Seven-year-old Charlotte Neve loved Adele. Like everyone else with a pulse, she and her mother, Leila, couldn’t stop themselves from singing along with the British crooner when her hits came one the radio. But after Charlotte suffered a brain hemorrhage that landed her in the hospital, the singing stopped for a while.
One day while Leila sat by her daughter’s hospital bedside, “Rolling in the Deep” started playing over the speakers. When Leila started singing those familiar bars, Charlotte smiled. The thing is, Charlotte was in a coma at the time. That smile was the first perceptible indication that Charlotte had starting regaining consciousness. Two days later, she was walking and talking.
There are a shocking number of stories about music magically bringing people back from the brink. Everything from “The Devil Went Down to Georgia” to “Living on a Prayer” is allegedly responsible for rousing people from unresponsiveness, and scientists are starting to figure out why.
It’s called Salient Stimulus, and it’s not just a great name for a band. Salient stimuli — melodies, words or other sounds connected to emotional memories — evoke responses from recovering coma patients because they’re meaningful and familiar. Music is especially powerful because of the way brain processes it. While language is managed by the brain’s left hemisphere, music is sorted by the right. Depending on a patient’s injury or brain function, music might penetrate where language can’t cut through.
Researchers are fascinated with the ways music affects the brain and body, and with good reason. There’s a towering mountain of evidence proving that music — listening to it, learning it and performing it — makes you smarter, healthier and happier.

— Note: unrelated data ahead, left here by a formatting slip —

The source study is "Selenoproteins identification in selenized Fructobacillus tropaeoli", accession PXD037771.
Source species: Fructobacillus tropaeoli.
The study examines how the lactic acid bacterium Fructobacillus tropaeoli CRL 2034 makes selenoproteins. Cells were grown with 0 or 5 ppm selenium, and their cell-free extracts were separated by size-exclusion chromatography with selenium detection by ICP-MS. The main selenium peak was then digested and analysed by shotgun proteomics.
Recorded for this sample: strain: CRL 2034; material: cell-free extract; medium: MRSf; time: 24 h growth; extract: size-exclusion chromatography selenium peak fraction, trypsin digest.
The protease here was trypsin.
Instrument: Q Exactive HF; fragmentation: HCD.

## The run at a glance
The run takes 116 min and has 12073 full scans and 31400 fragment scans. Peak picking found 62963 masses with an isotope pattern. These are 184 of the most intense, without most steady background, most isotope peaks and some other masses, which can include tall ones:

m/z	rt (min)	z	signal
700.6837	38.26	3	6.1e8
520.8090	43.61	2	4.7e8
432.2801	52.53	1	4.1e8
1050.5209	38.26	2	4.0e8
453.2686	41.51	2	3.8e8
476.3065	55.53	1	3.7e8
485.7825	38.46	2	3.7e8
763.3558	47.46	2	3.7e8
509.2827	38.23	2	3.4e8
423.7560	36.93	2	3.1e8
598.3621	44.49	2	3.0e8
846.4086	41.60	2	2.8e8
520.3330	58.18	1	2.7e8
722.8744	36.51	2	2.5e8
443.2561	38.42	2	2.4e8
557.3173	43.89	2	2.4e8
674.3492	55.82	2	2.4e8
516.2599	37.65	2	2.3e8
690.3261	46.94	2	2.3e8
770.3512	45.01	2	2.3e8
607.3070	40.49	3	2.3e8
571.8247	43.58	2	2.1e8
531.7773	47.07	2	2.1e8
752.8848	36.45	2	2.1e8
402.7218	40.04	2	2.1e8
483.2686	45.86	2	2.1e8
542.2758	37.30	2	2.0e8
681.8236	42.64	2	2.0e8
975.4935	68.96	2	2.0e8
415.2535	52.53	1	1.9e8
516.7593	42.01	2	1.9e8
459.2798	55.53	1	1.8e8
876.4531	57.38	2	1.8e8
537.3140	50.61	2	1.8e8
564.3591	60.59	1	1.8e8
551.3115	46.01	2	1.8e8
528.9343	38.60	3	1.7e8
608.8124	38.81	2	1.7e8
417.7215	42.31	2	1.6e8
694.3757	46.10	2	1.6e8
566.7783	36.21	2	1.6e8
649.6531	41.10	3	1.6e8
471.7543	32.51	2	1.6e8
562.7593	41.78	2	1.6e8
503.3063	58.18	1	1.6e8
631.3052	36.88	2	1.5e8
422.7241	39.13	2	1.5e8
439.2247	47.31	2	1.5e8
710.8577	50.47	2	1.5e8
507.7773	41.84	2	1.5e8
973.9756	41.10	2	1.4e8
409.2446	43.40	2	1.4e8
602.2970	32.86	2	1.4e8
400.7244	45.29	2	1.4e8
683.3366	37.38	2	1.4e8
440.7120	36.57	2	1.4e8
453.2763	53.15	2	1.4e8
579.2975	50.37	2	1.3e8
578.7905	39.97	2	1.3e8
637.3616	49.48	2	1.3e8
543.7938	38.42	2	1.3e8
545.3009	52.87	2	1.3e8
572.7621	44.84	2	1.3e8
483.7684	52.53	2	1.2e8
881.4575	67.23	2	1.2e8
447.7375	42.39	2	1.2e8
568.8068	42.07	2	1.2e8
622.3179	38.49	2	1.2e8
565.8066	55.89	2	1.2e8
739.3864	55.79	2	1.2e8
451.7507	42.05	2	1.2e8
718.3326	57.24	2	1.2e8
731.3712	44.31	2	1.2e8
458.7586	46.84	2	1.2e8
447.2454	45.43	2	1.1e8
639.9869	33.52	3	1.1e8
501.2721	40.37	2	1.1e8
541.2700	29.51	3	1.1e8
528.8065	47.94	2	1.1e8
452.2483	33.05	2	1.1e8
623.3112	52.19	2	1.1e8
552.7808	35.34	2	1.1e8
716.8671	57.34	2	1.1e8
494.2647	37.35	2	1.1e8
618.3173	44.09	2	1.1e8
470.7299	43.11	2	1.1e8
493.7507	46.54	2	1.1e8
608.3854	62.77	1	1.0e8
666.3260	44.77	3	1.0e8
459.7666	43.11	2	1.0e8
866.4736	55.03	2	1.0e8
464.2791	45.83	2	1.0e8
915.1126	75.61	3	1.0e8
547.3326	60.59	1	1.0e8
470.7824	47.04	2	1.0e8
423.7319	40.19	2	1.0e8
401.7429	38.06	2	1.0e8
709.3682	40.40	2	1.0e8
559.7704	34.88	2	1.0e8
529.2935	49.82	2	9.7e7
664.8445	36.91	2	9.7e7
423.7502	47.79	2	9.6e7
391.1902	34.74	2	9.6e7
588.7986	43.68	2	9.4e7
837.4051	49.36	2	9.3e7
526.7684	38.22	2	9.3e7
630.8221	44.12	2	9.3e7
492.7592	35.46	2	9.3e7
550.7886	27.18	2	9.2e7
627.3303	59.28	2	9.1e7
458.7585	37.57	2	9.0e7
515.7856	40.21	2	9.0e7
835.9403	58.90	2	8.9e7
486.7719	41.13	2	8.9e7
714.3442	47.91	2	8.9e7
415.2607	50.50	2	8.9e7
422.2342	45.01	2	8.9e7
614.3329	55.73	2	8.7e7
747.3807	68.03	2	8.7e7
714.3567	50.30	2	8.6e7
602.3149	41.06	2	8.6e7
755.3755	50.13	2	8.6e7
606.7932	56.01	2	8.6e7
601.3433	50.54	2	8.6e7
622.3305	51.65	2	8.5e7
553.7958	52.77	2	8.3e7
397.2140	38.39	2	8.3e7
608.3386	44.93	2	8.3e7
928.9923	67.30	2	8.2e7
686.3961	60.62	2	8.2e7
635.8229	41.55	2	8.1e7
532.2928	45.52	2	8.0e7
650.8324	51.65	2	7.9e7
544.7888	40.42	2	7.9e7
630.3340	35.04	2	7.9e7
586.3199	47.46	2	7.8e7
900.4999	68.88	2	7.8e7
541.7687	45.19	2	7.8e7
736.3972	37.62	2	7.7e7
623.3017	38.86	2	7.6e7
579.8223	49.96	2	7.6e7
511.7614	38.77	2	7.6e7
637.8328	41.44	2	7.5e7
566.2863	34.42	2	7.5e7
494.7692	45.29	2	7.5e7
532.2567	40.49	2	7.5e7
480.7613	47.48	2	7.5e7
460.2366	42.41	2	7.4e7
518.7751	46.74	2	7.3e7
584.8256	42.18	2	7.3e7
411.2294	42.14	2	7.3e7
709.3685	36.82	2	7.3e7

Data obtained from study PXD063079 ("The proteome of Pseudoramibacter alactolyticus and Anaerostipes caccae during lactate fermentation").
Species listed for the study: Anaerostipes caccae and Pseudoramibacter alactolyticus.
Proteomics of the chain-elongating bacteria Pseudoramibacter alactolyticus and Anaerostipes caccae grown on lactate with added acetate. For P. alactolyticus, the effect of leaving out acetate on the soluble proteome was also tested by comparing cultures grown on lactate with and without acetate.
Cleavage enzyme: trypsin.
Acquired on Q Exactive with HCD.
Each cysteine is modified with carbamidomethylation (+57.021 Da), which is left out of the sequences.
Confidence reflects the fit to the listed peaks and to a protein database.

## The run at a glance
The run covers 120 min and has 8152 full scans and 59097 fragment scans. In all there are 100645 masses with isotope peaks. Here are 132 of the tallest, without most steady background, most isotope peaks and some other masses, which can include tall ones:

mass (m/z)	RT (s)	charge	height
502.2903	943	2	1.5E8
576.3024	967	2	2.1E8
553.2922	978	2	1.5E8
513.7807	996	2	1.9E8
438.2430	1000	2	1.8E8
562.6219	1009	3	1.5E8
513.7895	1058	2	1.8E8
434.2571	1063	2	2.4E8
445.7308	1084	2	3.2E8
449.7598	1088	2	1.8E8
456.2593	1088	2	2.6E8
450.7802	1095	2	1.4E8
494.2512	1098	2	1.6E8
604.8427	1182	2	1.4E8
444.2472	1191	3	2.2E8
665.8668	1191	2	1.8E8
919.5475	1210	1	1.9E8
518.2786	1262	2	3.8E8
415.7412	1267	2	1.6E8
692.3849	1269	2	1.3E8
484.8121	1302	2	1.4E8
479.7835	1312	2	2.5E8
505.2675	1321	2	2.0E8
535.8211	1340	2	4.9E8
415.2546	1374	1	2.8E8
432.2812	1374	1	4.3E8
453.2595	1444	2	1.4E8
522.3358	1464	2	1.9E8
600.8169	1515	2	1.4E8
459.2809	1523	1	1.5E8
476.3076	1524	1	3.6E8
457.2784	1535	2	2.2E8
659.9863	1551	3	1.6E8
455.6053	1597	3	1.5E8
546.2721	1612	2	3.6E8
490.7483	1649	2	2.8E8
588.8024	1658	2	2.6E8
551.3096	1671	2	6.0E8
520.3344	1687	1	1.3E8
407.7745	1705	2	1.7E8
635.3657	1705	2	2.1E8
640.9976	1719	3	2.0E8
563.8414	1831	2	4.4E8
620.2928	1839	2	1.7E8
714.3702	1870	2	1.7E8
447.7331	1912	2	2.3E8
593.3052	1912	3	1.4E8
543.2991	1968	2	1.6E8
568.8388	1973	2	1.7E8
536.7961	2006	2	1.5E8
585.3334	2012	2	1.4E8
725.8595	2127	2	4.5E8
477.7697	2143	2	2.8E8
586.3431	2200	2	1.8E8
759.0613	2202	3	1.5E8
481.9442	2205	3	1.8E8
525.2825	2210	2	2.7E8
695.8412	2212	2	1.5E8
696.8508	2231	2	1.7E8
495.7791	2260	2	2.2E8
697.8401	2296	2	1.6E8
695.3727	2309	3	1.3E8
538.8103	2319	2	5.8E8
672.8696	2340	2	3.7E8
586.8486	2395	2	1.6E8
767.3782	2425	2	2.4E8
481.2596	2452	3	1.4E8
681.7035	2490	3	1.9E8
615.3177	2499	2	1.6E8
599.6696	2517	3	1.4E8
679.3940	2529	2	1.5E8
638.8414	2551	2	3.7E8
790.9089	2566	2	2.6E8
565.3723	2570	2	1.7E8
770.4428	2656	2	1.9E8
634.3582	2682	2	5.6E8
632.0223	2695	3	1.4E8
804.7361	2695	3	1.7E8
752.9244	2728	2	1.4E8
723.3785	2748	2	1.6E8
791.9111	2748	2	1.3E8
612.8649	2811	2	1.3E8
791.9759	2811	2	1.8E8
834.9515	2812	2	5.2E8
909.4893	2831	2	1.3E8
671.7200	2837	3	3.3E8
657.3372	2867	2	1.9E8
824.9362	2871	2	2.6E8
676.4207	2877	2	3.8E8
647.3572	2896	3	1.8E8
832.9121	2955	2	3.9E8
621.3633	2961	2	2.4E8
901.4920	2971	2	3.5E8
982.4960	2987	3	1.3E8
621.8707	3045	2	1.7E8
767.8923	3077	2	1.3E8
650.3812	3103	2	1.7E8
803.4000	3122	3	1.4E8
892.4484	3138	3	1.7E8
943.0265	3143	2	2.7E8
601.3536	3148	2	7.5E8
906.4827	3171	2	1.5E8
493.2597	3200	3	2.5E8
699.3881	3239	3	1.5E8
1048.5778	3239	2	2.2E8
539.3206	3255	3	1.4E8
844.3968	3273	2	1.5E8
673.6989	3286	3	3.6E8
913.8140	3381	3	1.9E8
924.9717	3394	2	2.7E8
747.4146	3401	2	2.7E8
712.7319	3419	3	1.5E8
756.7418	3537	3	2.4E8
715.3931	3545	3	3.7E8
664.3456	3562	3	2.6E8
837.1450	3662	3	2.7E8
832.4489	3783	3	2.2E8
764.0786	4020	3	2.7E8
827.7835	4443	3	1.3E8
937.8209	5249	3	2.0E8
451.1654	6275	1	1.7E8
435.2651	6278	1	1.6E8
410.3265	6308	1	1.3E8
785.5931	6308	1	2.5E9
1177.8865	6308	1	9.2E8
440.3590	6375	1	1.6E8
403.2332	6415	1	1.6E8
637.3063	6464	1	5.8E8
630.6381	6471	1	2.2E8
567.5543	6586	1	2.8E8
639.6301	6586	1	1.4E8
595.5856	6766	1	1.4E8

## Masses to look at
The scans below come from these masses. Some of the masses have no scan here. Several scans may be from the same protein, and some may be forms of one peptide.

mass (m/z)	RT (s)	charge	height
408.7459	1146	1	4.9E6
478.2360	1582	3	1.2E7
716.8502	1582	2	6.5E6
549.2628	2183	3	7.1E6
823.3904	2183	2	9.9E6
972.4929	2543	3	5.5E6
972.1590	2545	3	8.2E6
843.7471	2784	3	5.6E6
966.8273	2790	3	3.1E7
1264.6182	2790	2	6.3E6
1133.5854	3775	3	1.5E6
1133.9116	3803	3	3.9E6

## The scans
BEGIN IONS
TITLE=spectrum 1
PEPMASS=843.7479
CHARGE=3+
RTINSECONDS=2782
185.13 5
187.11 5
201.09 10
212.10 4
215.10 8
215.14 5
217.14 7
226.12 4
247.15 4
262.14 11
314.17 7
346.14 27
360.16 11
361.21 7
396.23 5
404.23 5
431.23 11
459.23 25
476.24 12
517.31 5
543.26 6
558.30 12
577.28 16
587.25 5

Kids who study music get a jump on developing “neurological distinction,” which can be a huge help as they learn to speak and read. A study out of Northwestern University found that kids who are actively engaged in learning to play instruments improve their neural processing which shows up in better academic performance, higher graduation rates and, presumably, more pleasant sounds coming out of that clarinet.
As good as music is for your brain, it’s even better for your body. For patients about to undergo surgery, listening to music lowers anxiety and cortisol levels more effectively than drugs. Plus there are no known side-effects for listening to your favorite tunes…unless you count the increased risk of gettin’ down.
Finally, and most importantly, music makes us more empathetic. A Portuguese study found that teaching students songs from Cape Verde (a country off the northwest coast of Africa) actually reduced negative racial stereotyping among the children. Simply liking a song by someone who’s different from you makes you more likely to empathize with them. Collaborative music-making takes this idea one step further; learning to play music in a group can make you more sensitive to the needs and emotions of your fellow musicians — so you’re not just a better music stand partner, you’re a better person.
Creating music is a uniquely human ability that actually upgrades our humanity. Each musical Thankful Moment has the potential to wake us up and bring us back to life…literally. So rock on, and be thankful.